BOZEMAN, Mont. - Two Bozeman sports groups want to use a large portion of the city's parks and trails bond money to build a new sports complex.
The Bozeman Soccer Education Foundation and Gallatin Valley Lacrosse League came up with the idea.
The $8.9 million project would be located on 80 acres at the corner of Flanders Mill Road and Baxter Lane. When complete it would have 22 fields and an indoor facility.
Allen May represents the Bozeman Soccer Education Foundation and helped write the proposal submitted to Bozeman Parks, Open Spaces and Trails.
"We feel like the community came out with the bond in a really strong way to support a sports complex," Allen says.
He says he sees it as an investment in the community, "The benefits of this are not only great for our kids but for our economy."
May cites the revenue garnered by tournaments in Montana cities like Great Falls, and says he hopes to hold similar events at the complex.
But Allen also understands the responsibility that comes with making such a proposal.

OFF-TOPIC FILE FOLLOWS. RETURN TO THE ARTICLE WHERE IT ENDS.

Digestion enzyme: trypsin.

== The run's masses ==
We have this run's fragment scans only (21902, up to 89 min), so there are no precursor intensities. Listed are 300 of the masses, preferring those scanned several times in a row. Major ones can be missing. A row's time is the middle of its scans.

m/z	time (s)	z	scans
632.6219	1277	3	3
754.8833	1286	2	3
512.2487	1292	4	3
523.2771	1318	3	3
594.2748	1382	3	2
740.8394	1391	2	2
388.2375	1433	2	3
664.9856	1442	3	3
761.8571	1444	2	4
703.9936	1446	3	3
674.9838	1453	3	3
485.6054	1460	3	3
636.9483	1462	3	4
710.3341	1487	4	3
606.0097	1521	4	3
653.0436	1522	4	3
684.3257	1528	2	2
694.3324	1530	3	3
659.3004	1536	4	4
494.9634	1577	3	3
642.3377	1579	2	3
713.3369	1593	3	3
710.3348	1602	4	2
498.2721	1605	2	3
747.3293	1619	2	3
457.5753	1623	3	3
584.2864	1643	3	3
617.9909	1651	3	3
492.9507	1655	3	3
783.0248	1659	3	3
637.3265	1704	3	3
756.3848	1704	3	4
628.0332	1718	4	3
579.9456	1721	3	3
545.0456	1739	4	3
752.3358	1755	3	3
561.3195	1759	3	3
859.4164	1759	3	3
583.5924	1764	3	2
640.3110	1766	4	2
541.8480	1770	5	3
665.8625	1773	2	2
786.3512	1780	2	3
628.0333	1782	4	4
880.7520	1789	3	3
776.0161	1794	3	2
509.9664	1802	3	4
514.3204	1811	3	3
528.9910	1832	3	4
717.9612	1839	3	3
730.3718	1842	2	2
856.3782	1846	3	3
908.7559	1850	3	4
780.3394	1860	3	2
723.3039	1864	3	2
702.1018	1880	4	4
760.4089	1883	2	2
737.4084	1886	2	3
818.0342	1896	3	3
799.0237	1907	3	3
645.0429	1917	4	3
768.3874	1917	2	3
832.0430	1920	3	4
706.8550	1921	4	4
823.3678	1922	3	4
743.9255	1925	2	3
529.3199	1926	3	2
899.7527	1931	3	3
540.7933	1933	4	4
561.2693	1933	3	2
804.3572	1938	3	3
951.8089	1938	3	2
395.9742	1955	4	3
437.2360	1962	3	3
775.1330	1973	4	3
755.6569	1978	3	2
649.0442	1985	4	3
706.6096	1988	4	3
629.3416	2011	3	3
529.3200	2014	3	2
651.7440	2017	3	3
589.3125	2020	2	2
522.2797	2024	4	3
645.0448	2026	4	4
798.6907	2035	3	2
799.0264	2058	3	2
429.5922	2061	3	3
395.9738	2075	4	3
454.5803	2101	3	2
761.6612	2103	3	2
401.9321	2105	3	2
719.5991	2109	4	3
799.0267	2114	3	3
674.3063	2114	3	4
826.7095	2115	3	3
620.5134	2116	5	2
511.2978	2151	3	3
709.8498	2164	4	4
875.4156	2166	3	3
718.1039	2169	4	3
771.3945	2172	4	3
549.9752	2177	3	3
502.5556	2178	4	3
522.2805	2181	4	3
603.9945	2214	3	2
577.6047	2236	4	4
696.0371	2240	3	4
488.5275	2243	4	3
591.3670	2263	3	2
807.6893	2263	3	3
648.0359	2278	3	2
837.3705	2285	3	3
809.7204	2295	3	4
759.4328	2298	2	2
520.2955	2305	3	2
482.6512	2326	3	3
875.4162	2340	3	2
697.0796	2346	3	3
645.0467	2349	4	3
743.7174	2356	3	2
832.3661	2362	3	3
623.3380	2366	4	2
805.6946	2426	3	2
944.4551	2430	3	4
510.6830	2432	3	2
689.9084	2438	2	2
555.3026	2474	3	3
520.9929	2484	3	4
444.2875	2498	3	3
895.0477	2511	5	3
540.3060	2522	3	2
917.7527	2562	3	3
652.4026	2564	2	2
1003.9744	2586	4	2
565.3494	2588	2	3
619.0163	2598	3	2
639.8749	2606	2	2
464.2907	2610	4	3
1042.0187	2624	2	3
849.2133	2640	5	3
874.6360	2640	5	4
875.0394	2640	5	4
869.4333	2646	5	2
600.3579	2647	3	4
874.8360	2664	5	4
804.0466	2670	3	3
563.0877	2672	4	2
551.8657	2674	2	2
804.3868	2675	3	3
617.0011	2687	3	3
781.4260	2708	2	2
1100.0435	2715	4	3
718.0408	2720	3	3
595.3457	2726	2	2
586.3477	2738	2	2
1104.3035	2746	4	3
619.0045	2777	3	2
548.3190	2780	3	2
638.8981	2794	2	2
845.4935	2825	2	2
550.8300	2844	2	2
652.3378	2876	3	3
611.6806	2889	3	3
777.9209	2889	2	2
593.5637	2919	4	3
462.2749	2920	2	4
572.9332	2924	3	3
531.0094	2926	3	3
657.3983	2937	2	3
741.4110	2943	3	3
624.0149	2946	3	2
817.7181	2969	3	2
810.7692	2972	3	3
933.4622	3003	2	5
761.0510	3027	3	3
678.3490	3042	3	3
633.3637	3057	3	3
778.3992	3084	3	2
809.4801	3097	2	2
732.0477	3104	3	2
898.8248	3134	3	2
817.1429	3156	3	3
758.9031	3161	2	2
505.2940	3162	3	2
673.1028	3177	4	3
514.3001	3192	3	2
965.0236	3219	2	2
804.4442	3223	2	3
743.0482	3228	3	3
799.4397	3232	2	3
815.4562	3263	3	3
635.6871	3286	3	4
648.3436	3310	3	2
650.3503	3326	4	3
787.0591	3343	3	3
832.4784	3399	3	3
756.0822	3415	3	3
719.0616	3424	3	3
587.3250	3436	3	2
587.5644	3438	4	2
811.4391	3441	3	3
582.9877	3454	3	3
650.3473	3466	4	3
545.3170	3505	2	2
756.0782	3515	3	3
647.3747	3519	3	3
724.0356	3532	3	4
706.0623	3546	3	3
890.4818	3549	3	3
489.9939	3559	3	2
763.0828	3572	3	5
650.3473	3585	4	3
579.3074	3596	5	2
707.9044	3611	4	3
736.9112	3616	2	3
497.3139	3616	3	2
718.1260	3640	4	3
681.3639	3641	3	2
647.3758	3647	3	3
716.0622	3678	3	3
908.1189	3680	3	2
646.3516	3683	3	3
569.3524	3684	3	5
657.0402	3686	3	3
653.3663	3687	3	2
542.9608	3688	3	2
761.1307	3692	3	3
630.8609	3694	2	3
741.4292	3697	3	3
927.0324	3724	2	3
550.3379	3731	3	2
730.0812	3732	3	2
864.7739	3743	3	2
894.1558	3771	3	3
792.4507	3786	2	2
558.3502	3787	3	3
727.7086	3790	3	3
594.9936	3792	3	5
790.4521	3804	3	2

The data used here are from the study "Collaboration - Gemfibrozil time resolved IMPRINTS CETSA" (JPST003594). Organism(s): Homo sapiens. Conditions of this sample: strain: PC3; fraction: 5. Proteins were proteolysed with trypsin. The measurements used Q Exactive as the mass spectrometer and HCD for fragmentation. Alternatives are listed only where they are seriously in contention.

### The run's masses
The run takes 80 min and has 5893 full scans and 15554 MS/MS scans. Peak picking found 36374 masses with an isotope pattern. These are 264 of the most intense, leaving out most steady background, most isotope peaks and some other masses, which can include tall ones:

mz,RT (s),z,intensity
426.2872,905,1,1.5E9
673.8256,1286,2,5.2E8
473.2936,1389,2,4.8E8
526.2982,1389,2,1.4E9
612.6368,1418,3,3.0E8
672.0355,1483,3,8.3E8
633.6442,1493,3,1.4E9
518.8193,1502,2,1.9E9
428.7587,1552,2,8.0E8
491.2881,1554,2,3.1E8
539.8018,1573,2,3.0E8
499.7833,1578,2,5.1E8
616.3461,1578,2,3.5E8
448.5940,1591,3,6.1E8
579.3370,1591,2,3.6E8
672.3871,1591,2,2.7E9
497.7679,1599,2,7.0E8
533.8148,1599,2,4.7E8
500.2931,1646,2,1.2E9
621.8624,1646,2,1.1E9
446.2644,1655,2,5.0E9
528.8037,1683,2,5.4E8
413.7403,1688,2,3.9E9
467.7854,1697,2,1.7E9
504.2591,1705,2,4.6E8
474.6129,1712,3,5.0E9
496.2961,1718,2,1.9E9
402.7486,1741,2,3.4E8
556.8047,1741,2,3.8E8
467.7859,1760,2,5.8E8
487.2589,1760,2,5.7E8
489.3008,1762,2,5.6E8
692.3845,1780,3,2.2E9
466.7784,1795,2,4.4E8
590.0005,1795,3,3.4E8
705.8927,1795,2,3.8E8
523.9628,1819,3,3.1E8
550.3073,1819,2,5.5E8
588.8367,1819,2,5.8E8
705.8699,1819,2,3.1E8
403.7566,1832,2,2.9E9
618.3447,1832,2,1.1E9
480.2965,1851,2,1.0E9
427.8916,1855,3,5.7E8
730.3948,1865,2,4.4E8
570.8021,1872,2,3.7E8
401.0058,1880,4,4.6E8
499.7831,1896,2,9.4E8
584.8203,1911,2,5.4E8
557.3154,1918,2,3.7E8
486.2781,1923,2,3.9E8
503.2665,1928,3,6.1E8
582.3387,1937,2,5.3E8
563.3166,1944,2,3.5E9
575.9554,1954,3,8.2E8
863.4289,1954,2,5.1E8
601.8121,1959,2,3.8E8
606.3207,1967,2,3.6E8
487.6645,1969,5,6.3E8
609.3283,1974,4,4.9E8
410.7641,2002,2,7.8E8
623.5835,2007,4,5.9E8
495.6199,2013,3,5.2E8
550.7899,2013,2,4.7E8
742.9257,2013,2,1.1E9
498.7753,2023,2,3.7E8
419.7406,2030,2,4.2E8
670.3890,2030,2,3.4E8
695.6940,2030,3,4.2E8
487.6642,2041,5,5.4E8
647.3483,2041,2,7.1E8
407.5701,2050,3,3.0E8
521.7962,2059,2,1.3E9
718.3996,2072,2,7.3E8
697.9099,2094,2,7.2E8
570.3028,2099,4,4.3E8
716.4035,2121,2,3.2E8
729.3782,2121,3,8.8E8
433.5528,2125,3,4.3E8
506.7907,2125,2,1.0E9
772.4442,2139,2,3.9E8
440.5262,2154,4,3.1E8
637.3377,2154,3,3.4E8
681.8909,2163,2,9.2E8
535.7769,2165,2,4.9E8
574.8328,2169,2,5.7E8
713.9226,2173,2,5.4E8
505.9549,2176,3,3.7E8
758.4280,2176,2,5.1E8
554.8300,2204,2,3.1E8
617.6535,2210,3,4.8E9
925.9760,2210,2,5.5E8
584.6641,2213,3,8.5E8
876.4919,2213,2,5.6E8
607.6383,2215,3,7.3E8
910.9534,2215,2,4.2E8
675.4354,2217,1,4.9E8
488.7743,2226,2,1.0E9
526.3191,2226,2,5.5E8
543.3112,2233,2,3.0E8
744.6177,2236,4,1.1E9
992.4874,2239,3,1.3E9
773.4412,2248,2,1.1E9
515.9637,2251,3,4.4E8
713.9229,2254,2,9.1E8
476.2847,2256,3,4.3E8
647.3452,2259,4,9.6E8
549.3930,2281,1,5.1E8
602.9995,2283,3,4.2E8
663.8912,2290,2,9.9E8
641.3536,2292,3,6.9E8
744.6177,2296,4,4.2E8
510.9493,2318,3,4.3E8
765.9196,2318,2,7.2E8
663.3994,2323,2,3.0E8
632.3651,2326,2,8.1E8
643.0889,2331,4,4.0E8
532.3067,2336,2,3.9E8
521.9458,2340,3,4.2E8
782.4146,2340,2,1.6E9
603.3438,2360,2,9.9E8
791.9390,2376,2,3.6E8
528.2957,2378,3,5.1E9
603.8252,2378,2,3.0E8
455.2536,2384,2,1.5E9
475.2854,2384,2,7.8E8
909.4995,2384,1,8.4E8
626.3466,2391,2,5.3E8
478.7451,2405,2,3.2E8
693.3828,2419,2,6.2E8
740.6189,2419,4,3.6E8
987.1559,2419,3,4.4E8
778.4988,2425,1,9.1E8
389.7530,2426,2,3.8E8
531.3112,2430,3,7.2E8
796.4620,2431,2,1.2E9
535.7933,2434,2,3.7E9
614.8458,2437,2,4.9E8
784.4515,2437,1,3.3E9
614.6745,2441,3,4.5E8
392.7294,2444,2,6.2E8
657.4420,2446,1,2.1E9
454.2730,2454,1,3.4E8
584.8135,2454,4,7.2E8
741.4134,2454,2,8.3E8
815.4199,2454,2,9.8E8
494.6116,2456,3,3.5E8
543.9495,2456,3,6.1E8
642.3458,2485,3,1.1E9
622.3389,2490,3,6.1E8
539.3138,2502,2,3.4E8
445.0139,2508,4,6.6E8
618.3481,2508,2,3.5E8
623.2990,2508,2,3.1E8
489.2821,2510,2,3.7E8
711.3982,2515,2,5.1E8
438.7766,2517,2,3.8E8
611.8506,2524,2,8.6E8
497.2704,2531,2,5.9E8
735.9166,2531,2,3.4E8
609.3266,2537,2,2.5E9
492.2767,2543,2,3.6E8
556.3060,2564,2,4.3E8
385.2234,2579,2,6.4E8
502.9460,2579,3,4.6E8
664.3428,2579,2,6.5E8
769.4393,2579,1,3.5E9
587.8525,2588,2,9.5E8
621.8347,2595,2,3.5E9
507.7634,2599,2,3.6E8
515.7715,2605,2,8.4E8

He acknowledges, "People want to make sure the money is spent well."
NBC Montana wanted to know more about the proposal, so we visited Jeff Graff, manager of the Bozeman Trails, Open Spaces and Parks program, also known as the TOPs committee. It's the TOPs committee's job to review proposals that want to use open space bond money.
"The committee's pretty receptive at this point," says Graff.
This project would rely heavily on open space bond money. Its price tag would take up about 60 percent of the $15 million dollar bond.
Graff tells us the TOPs committee has approved it in their step one, or rough cut, evaluation.
He says, "They're certainly interested in pursuing this and evaluating further."
Next comes obtaining funds to analyze and report the infrastructure cost to the city.
Graff explains, "If the committee is interested in pursuing the project, they will advance it on to the commission for their full consideration."
We visited a neighborhood close to the proposed site for reactions to the proposal.
Residents declined to speak on camera, but one said they were against the park, citing increased traffic. Most, however, thought it would be great for the community.
Backers need city committee members to sign off on three separate studies. One to analyze costs and impact on infrastructure, another to see how it fits into the park and trail system, and the third to give it final approval before returning the project to the city commission.